Columns > Published on February 12th, 2013

Storyville: Breaking Hearts

Chuck Palahniuk once said about fiction, “Teach me something, make me laugh, and then break my heart.” It’s good advice. While I don’t always make my readers laugh, you could probably insert “scare me to death” and get a similar result. How do you get your audience to have a visceral reaction to your stories, how do you get them to feel the power of the thoughts, emotions and histories of your characters on the page? It’s not easy, but here are a few tips, some ways to engage your readers.


First and foremost you have to get your audience to care about your characters, and that’s not easy to do. Don’t just trot out a kitten, or past abuse. You need to show a layered person, somebody who is not one-dimensional. You will have to rely on many different tactics, such as empathy and sympathy, backstory, realism, layers of details, and the many shades of gray that define humanity, in order to portray a person in conflict, somebody at a pivotal moment in their life (that inciting incident) where they reveal who they really are and what motivates them.


How do you get your audience to have a visceral reaction to your stories...?

One way to get people to care is through sympathy—we need to feel sorry for your character, sympathize with their plight. A very powerful motivator is revenge, or vengeance. If somebody is wronged, we want to see things righted. We may not understand why a woman stays with a man that physically and mentally abuses her, but we can feel bad for her, cringe every time her husband enters the kitchen demanding a cold beer and a sandwich. We can feel bad for a woman that repeatedly tries to have a child only to have a miscarriage instead. We can react to the distress of another human being and root for them to get out of trouble, cheer them on as they try to make things better.


Similarly, we can empathize. The difference here is that with sympathy you don’t have to share that experience. You can feel bad for somebody that has an addiction even if you are not an addictive personality yourself. In order to empathize, though, you need to transfer those emotions and experiences from the page to yourself. We all have families, so we can understand the struggles in connecting with a parent, child or sibling. We all have hopes and dreams, so we can understand that need to seek out and find fulfillment. These are those emotional truths we’ve talked about. We all want to be loved—we all want to feel valued. By creating empathy, it will lead to compassion.


One way to try and find that sympathy and empathy in your audience, and hopefully, in time, compassion, is by creating dense, layered prose, sharing as much information as is possible. It’s a bit of a shotgun approach, but we are complicated people by nature, us human beings, so don’t be afraid to give us those details. That doesn’t mean you can’t be a minimalist, or that you have to go on for pages about hair color or the clothes your character wears. Just be aware of the need to give us a well-rounded person. Think about what kind of music your serial killer likes, and then give us one condensed line about the dirges that play in the background. Think about what kind of food your heroine eats, and how it ties into her youth growing up on a farm. What kind of job does your elderly protagonist have in order to try and stay in his apartment, to survive—is it at a local library or an adult video store? Those are two very different choices, and they will define your character.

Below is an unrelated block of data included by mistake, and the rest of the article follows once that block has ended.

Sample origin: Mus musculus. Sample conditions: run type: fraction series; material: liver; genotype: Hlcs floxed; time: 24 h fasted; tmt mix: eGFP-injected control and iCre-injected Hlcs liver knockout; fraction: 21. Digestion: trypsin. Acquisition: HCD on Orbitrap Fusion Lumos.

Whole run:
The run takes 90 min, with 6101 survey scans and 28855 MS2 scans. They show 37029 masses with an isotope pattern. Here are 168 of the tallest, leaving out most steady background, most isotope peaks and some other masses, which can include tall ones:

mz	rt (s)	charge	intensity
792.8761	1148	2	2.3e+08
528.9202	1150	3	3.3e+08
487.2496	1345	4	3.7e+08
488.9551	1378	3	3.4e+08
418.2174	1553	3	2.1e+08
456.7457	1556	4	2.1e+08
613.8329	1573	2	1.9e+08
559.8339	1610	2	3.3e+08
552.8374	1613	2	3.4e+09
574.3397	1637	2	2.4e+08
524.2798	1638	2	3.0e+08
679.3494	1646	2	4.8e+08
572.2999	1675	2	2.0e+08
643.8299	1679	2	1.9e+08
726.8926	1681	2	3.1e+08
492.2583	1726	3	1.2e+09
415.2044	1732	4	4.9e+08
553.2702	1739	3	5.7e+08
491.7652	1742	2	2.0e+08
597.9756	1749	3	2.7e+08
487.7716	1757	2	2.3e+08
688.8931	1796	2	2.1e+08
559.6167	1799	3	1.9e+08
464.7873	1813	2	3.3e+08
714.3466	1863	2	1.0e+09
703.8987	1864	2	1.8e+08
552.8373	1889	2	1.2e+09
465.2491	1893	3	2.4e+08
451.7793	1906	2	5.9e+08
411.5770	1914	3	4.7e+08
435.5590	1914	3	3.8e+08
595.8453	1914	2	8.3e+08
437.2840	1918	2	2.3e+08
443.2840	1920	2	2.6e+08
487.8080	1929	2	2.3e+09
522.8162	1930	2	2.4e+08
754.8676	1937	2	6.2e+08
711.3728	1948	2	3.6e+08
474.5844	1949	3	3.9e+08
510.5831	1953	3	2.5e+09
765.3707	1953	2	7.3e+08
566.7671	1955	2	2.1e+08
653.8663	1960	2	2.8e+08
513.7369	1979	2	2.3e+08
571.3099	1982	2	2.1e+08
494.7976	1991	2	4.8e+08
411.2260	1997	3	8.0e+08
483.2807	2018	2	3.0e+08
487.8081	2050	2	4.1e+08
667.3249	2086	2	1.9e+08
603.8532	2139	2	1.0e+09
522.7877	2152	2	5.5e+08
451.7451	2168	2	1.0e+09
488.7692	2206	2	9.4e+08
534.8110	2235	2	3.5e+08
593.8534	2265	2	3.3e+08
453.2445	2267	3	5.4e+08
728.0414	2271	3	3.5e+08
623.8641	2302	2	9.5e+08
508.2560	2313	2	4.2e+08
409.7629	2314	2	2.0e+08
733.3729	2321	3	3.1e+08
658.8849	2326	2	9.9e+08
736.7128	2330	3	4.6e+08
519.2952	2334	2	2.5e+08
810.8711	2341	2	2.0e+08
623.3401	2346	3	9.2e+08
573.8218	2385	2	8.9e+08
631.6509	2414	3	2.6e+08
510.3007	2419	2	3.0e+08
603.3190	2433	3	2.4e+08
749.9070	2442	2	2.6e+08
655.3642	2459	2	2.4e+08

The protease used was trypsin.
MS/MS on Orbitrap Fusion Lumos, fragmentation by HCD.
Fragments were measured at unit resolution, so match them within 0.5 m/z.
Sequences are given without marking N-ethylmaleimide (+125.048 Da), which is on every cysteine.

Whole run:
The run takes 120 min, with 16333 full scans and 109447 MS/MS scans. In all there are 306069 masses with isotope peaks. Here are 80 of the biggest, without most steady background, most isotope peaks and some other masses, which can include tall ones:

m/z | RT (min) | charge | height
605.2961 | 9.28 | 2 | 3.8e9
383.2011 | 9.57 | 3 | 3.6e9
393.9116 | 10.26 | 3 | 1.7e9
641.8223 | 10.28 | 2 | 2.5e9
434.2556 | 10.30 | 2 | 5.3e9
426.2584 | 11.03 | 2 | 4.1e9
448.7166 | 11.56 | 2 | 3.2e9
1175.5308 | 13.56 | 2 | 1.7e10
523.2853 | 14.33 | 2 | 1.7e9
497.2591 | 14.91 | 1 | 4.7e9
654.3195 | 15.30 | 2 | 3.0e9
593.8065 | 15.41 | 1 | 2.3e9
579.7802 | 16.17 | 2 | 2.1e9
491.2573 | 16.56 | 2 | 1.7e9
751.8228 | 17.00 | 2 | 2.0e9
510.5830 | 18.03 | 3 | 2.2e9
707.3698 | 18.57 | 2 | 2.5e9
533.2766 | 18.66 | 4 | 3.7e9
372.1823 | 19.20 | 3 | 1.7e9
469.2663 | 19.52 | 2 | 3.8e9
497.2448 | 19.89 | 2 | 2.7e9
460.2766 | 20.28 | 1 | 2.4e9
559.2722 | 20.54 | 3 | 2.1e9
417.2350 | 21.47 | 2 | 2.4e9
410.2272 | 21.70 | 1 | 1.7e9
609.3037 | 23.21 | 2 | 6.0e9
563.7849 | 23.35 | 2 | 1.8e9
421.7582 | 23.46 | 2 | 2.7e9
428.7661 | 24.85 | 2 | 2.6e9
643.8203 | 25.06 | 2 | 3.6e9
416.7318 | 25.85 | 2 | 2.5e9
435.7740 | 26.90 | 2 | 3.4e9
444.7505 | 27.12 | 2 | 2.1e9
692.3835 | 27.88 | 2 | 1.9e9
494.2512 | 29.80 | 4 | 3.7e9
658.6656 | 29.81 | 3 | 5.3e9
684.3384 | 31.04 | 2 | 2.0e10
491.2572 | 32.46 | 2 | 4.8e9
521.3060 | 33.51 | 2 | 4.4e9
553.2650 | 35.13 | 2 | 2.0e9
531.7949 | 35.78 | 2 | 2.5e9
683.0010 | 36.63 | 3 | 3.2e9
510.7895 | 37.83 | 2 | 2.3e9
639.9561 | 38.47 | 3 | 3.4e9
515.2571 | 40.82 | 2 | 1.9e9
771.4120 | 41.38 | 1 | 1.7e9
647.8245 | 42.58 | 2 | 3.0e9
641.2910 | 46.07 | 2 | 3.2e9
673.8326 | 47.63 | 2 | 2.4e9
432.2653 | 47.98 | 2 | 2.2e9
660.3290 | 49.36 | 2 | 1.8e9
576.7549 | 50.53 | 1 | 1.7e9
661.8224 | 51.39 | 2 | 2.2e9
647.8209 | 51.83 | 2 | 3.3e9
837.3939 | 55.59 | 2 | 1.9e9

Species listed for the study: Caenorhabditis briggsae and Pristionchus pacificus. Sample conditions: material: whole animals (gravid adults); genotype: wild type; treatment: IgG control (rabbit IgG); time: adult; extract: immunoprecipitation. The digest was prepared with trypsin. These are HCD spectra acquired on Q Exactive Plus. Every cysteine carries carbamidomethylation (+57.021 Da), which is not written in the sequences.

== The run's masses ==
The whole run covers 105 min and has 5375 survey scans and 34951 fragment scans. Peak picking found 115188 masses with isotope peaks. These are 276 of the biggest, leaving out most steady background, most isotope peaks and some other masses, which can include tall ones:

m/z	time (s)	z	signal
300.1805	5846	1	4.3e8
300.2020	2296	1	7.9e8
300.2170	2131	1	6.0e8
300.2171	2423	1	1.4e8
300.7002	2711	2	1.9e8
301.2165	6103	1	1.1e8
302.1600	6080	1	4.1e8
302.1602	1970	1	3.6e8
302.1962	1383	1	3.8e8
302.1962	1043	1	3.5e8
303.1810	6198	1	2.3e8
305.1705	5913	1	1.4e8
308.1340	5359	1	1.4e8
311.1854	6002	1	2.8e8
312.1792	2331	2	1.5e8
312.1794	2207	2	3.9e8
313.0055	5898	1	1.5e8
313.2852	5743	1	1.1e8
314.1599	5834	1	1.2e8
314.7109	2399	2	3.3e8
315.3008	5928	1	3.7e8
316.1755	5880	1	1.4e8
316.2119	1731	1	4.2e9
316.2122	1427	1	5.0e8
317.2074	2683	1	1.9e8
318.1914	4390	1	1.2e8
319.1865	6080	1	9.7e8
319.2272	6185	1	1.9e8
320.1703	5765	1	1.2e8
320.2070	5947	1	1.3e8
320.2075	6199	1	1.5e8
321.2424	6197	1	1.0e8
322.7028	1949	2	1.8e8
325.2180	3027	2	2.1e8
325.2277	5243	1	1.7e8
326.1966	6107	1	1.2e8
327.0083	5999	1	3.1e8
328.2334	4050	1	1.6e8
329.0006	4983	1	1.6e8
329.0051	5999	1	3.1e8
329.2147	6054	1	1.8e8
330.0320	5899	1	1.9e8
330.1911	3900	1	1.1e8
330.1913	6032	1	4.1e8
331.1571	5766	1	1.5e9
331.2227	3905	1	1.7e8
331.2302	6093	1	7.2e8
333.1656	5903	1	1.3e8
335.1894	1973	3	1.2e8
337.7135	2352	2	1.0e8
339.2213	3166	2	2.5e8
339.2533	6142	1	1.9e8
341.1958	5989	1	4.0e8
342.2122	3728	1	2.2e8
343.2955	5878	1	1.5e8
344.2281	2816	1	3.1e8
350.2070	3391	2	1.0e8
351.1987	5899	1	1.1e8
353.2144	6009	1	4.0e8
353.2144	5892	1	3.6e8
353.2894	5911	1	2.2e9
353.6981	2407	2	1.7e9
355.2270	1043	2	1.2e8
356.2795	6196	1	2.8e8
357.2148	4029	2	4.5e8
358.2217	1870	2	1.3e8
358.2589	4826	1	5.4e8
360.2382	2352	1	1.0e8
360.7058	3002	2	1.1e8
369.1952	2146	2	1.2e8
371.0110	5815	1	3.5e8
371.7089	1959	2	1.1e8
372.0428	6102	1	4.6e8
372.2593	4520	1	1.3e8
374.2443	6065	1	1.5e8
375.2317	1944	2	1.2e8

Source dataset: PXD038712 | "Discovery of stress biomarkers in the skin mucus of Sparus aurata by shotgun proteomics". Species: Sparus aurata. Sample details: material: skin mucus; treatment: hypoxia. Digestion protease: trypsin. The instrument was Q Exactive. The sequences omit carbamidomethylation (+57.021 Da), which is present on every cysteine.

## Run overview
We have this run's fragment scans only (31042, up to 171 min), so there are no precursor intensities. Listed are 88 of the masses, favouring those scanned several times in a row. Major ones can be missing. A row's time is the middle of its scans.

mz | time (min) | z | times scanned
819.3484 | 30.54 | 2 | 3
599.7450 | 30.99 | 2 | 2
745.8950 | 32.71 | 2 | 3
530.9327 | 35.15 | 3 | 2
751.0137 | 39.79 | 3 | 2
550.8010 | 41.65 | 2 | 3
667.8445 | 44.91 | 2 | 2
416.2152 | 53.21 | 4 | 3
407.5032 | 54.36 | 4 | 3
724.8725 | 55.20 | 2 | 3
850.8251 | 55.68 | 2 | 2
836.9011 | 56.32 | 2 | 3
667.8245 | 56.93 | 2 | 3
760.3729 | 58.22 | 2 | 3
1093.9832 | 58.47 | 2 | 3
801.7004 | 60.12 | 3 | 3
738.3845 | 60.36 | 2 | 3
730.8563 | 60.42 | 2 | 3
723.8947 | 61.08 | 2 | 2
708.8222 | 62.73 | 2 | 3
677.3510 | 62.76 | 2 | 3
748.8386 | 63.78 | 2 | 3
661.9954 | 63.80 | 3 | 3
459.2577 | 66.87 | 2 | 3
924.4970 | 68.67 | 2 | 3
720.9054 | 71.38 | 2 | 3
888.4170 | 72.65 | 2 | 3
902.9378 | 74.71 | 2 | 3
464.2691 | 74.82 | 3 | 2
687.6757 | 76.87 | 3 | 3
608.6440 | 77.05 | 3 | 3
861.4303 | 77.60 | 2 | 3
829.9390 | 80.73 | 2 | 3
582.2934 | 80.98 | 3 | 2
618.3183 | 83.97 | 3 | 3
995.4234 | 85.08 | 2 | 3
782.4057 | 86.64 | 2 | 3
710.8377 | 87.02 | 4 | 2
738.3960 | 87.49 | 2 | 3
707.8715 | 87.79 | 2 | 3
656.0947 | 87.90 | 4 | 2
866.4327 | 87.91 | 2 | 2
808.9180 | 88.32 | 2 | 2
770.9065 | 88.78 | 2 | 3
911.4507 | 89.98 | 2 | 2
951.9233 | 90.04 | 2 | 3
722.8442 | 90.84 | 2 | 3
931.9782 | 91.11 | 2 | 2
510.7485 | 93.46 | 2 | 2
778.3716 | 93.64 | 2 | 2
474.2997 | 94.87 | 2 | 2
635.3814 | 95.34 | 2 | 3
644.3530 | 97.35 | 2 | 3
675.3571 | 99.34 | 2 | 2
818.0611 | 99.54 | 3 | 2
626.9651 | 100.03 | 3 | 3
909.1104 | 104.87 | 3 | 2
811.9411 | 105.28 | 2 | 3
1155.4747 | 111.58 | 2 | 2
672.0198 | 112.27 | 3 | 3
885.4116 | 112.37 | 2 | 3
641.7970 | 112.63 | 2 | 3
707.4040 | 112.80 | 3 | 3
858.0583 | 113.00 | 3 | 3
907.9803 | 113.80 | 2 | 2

Similarly, we need to work in a backstory and history. This is the luggage your hero carries around, the weight of the world, or the inspiration for his journey. That doesn’t necessarily mean a huge information dump at the beginning of your story, although that can work—if it shows us hints of what is on the horizon. We don’t need to know every detail of the vigilante’s childhood, but where would Bruce Wayne be if we didn’t show how his parents were murdered, how he came to be the Dark Knight? That information is crucial. So pick and choose your details—from the immediate and distant past—because they are important to our understanding who our characters are and why they act the way they do.


To get your readers to engage, you have to do all of the basics—pull them in with a strong narrative hook, create a conflict, show your character battling against that need, and then show them with some sort of resolution...

None of your characters will be entirely evil or pure, black or white, even if you are talking about gods and demons. There are shades of gray that make us human. Even Hitler was a little boy—he started out innocent, and became the monster he eventually was by being a product of his environment, his upbringing, and eventually his own ideas about how humanity should evolve. We need to leave room to see the good in your antagonists, and the bad in your protagonists. Hannibal Lecter is a dark character, but he is very smart, and hypnotic at times. Patrick Bateman is definitely a psychopath, but part of what makes American Psycho such a compelling read is the way that Bret Easton Ellis juxtaposes Bateman’s normal behavior up against his brutal acts of violence. It’s disturbing, but definitely captivating. If your protagonist, on the other hand, never fails, never struggles, we’ll have trouble empathizing, because we are human, we are flawed, and we need to see that our heroes are not perfect, that there is a chance they can fail, otherwise there will be no tension.